Virginia Woolf once said, “One cannot think well, love well, sleep well, if one has not dined well.” And according to “What the Great Ate: A Curious History of Food and Fame,” this maxim seems all the more true when it comes to historical greats such as Winston Churchill and Warren Buffet.
At the heart of the book lies the strange eating habits of well-known individuals, such as novelist Vladimir Nabokov snacking on butterflies – which he said tasted “vile,” like a combination of “almonds and perhaps green cheese”. Author Mark Jacob also debunked some persistent food myths along the way. For example, although it was alleged that Elvis Presley consumed 65,000 calories a day – on par with the diet of an Asian elephant – a nutritionist told the authors the claim was impossible.
They did find out, however, that Presley’s diet changed immensely after he found stardom. Apparently he tried to compensate for the poverty of his youth by indulging in ridiculous amounts of junk food, once flying 800 miles to eat a sandwich made of an entire loaf of Italian bread, peanut butter, jelly, and a pound of bacon – it was named “fool’s gold” and has gained legendary status for its ties with Presley.
More culinary facts included George Washington eating his lunch alone after his inauguration, Ronald Reagan going 70 years without eating a tomato and former Iranian president Mahmoud Ahmadinejad‘s wife brown-bagging his lunch every day. And once, while dining with his future wife, Paul Newman took his salad to the bathroom to wash off an “inferior” salad dressing. He then mixed up his own at the table, and ended up creating his Newman’s Own food line.
As such, we dug a little deeper to unveil the intriguing eating habits of some of the world’s most successful people – and came across some unique diets.
It was unveiled in a Fortune interview that billionaire investor Warren Buffet is officially one quarter Coca-Cola.
He said: “If I eat 2,700 calories a day, a quarter of that is Coca-Cola. I drink at least five 12-ounce servings. Typically, I have three Cokes during the day and two at night.” When he’s at his desk at Berkshire Hathaway, he drinks regular Coke; at home, he treats himself to Cherry Coke.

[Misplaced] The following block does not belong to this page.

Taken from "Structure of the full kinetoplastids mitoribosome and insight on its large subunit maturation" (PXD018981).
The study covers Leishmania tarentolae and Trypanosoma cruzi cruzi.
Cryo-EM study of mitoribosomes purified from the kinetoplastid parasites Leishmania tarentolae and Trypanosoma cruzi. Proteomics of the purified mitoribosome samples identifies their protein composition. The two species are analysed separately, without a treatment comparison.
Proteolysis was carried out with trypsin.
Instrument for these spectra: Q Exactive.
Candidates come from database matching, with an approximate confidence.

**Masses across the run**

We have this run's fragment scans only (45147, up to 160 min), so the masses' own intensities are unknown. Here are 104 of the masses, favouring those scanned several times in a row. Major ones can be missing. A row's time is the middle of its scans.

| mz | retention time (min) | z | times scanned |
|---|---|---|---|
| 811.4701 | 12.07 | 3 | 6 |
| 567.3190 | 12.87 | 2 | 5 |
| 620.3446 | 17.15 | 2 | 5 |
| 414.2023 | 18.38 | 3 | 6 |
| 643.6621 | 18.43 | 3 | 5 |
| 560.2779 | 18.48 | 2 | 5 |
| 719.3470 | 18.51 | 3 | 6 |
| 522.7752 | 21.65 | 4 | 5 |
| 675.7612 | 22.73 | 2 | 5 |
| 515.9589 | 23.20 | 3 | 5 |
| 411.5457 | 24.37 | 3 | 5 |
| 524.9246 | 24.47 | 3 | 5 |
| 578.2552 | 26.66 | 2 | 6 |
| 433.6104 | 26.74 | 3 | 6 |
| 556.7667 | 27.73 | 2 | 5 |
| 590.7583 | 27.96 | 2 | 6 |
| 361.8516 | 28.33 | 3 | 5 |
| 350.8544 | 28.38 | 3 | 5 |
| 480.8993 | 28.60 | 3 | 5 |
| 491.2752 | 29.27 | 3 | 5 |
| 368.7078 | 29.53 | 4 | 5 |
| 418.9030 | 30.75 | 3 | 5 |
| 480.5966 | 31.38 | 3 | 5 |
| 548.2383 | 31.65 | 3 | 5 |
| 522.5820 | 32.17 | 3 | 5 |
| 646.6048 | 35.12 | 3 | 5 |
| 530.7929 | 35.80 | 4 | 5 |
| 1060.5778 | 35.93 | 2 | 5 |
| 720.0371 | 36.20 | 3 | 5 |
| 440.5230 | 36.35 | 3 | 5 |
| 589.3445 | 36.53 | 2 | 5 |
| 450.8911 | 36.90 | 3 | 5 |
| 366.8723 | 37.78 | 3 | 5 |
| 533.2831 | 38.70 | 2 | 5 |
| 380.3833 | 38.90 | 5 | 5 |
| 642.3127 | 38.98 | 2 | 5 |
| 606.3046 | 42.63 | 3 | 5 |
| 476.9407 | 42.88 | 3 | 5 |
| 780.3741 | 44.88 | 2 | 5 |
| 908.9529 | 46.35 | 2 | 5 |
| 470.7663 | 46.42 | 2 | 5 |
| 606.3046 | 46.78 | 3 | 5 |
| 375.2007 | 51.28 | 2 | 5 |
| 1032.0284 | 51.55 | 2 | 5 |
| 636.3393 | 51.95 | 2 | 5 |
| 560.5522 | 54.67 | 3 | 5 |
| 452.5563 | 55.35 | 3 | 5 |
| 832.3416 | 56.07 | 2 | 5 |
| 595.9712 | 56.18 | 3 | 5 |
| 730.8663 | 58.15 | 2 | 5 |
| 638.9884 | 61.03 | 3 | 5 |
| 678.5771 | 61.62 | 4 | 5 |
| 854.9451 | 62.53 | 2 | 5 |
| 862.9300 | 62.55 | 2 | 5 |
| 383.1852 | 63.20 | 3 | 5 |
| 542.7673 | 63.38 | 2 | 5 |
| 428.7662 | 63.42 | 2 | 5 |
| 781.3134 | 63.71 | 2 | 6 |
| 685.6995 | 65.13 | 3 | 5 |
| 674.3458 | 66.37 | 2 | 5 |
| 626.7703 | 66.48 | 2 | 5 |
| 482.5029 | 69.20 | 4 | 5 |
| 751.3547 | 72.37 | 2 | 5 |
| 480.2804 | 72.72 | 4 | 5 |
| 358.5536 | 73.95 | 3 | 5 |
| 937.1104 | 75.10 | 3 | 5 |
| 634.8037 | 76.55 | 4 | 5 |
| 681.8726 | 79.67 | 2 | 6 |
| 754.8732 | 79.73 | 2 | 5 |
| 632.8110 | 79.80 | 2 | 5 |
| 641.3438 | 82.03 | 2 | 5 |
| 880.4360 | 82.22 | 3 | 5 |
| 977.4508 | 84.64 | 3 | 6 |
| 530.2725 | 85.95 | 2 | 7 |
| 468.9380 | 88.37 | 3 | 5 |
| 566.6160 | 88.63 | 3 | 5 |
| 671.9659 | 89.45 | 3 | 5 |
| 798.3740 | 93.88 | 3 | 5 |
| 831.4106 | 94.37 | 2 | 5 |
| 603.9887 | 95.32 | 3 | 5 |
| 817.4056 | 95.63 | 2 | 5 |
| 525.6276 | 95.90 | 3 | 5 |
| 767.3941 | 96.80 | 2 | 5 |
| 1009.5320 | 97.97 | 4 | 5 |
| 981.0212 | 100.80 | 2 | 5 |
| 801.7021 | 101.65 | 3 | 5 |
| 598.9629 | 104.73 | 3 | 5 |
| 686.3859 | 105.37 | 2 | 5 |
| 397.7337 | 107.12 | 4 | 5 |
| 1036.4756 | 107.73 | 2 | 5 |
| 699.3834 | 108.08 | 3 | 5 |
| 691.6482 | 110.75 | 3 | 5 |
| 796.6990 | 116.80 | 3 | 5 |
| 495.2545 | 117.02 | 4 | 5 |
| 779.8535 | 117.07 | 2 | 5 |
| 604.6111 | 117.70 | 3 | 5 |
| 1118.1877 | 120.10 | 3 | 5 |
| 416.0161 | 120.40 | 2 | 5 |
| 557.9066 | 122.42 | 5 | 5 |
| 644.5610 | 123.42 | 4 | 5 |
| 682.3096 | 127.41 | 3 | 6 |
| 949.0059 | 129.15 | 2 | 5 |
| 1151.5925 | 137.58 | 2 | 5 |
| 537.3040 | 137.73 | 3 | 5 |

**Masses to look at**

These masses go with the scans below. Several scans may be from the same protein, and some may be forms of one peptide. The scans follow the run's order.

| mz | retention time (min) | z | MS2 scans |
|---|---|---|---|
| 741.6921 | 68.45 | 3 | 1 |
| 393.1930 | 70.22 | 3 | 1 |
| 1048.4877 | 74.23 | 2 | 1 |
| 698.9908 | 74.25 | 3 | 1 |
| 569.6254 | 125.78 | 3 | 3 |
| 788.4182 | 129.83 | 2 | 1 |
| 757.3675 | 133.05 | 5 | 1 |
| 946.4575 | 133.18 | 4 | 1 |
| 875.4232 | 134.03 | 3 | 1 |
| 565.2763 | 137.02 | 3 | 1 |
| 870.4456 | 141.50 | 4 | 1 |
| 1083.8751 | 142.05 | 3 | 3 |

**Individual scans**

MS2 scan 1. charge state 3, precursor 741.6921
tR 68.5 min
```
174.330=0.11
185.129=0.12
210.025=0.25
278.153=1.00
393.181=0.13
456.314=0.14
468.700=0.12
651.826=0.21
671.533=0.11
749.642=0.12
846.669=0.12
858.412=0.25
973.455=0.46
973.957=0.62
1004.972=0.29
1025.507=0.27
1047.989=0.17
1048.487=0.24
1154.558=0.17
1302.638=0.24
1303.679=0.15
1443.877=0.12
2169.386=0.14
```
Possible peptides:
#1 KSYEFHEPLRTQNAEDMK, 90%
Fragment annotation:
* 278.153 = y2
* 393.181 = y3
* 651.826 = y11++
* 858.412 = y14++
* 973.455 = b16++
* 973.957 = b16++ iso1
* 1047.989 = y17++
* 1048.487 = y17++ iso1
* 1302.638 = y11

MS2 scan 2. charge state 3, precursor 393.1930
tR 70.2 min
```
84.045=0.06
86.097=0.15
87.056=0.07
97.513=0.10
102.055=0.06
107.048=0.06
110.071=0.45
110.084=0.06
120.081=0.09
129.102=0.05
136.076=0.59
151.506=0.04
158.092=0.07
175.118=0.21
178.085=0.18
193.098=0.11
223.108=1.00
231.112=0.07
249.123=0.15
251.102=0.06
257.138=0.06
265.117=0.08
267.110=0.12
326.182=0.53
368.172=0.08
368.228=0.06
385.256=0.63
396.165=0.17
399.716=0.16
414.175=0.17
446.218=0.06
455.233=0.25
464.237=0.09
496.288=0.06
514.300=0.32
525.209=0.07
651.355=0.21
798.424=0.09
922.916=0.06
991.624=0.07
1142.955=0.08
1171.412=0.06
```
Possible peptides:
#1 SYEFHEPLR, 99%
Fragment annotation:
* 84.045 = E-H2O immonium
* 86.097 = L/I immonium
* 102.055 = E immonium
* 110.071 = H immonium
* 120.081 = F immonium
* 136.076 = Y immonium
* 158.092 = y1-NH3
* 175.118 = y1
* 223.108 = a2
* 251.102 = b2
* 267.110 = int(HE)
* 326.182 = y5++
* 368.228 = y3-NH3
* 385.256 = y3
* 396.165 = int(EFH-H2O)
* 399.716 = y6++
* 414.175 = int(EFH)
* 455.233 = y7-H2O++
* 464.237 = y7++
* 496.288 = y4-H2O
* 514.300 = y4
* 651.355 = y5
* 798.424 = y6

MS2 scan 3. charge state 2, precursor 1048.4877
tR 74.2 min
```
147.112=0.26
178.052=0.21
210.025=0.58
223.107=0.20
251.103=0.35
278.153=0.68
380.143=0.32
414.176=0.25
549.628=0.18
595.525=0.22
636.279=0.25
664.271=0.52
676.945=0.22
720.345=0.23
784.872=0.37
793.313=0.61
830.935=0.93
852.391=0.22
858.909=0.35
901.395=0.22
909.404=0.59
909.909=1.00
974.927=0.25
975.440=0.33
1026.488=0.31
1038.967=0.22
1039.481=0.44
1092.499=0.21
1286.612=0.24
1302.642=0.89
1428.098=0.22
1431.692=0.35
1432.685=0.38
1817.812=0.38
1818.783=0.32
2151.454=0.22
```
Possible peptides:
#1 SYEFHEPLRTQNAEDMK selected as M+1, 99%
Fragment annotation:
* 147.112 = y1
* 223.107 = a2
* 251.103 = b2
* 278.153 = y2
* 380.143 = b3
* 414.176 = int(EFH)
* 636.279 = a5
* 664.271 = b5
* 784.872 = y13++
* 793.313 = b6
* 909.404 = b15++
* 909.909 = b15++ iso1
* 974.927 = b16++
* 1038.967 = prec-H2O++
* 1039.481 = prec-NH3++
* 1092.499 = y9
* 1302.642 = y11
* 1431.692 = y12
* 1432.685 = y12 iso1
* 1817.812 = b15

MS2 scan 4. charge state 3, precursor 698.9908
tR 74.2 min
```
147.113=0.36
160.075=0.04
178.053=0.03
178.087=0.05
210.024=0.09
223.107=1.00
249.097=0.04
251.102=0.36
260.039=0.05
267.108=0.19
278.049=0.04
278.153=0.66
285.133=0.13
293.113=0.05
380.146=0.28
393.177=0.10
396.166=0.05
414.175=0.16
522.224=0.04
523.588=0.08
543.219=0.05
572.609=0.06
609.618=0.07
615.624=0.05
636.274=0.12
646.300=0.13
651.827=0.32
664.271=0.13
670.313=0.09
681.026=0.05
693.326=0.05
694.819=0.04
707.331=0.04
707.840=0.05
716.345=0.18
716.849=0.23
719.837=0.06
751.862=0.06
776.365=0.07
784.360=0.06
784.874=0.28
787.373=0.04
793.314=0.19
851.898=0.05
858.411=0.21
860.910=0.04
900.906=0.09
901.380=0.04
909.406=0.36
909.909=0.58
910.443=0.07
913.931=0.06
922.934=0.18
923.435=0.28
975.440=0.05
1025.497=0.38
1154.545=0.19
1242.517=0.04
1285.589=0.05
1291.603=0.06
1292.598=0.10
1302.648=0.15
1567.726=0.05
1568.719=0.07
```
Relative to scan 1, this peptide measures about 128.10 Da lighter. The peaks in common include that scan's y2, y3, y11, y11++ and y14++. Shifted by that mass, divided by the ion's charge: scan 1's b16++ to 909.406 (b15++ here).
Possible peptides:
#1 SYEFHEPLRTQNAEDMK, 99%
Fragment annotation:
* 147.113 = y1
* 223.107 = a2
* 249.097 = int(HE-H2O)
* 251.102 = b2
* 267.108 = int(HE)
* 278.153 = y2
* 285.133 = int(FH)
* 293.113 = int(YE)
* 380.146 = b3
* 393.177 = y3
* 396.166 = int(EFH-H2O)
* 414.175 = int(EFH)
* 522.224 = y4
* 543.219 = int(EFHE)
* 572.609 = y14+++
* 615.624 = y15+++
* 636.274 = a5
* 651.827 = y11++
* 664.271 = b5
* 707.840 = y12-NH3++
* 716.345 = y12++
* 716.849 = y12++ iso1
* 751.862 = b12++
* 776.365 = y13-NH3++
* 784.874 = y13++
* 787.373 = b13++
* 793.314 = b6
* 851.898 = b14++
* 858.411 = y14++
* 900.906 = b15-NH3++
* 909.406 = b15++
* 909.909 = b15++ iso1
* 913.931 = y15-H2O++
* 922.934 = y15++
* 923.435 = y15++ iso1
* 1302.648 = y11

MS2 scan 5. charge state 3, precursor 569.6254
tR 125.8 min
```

“I’ll have one at breakfast,” he said, and noted that he loved to drink Coke with Utz potato sticks. Fortune claimed that he loved the snack so much that he talked to Utz management about potentially buying the company.
And when it comes to breakfast, he has a bowl of chocolate chip ice cream. When asked to explain the high-sugar, high-salt diet, Buffett replied: “I checked the actuarial tables, and the lowest death rate is among six-year-olds. So I decided to eat like a six-year-old. It’s the safest course I can take.”
But he’s not the only one with a sweet tooth. Author Stephen King became the de facto cook in his household after his wife lost her senses of taste and smell. But despite his kitchen credentials, King still maintained that he would rather go to Waffle House as he was unsure of his own cooking.
In the novel “Man with a Pan”, the same bashfulness appears in King’s quick defence of the microwave: “If you’re sneering, it’s because you think the only things you can do with the microwave is make popcorn and nuke the living sh*t out of Stouffer’s frozen dinners.”
But his favourite food has the reputation for being the ultimate indulgence: a “monster slice of cheesecake.” In an interview with Bon Appetite, King explained that he always ate a slice before he writes. He said: “I have a son who swears by creme brûlée and always eats it before he writes. For me, it’s cheesecake.” He’s pretty adamant that the diet – brain food as he called it – constantly helps him deliver.
Apple founder Steve Jobs, on the other hand, was a longtime vegan, believing that his commitment to vegan diets meant his body was flushed of mucus – and that it meant he was free from body odour, so he didn’t need to wear deodorant or shower on a regular basis. Jobs would also spend weeks at a time eating only one type of food, such as apples or carrots.
As reported in Walter Isaacson’s biography of Jobs, he once ate so many carrots that his skin turned bright orange – it also noted that according to employees, Jobs was very wrong about his lack of odour. In fact, nutrition expert JJ Virgin is of the belief that vegan-style diets might impede the body’s detoxification process, which “could make him smell even more.”
Read more about how Henry Ford ate sandwiches filled with weeds, how Charles Darwin may have made a few species extinct and how former prime minister Margaret Thatcher lived largely off of coffee and grapefruit.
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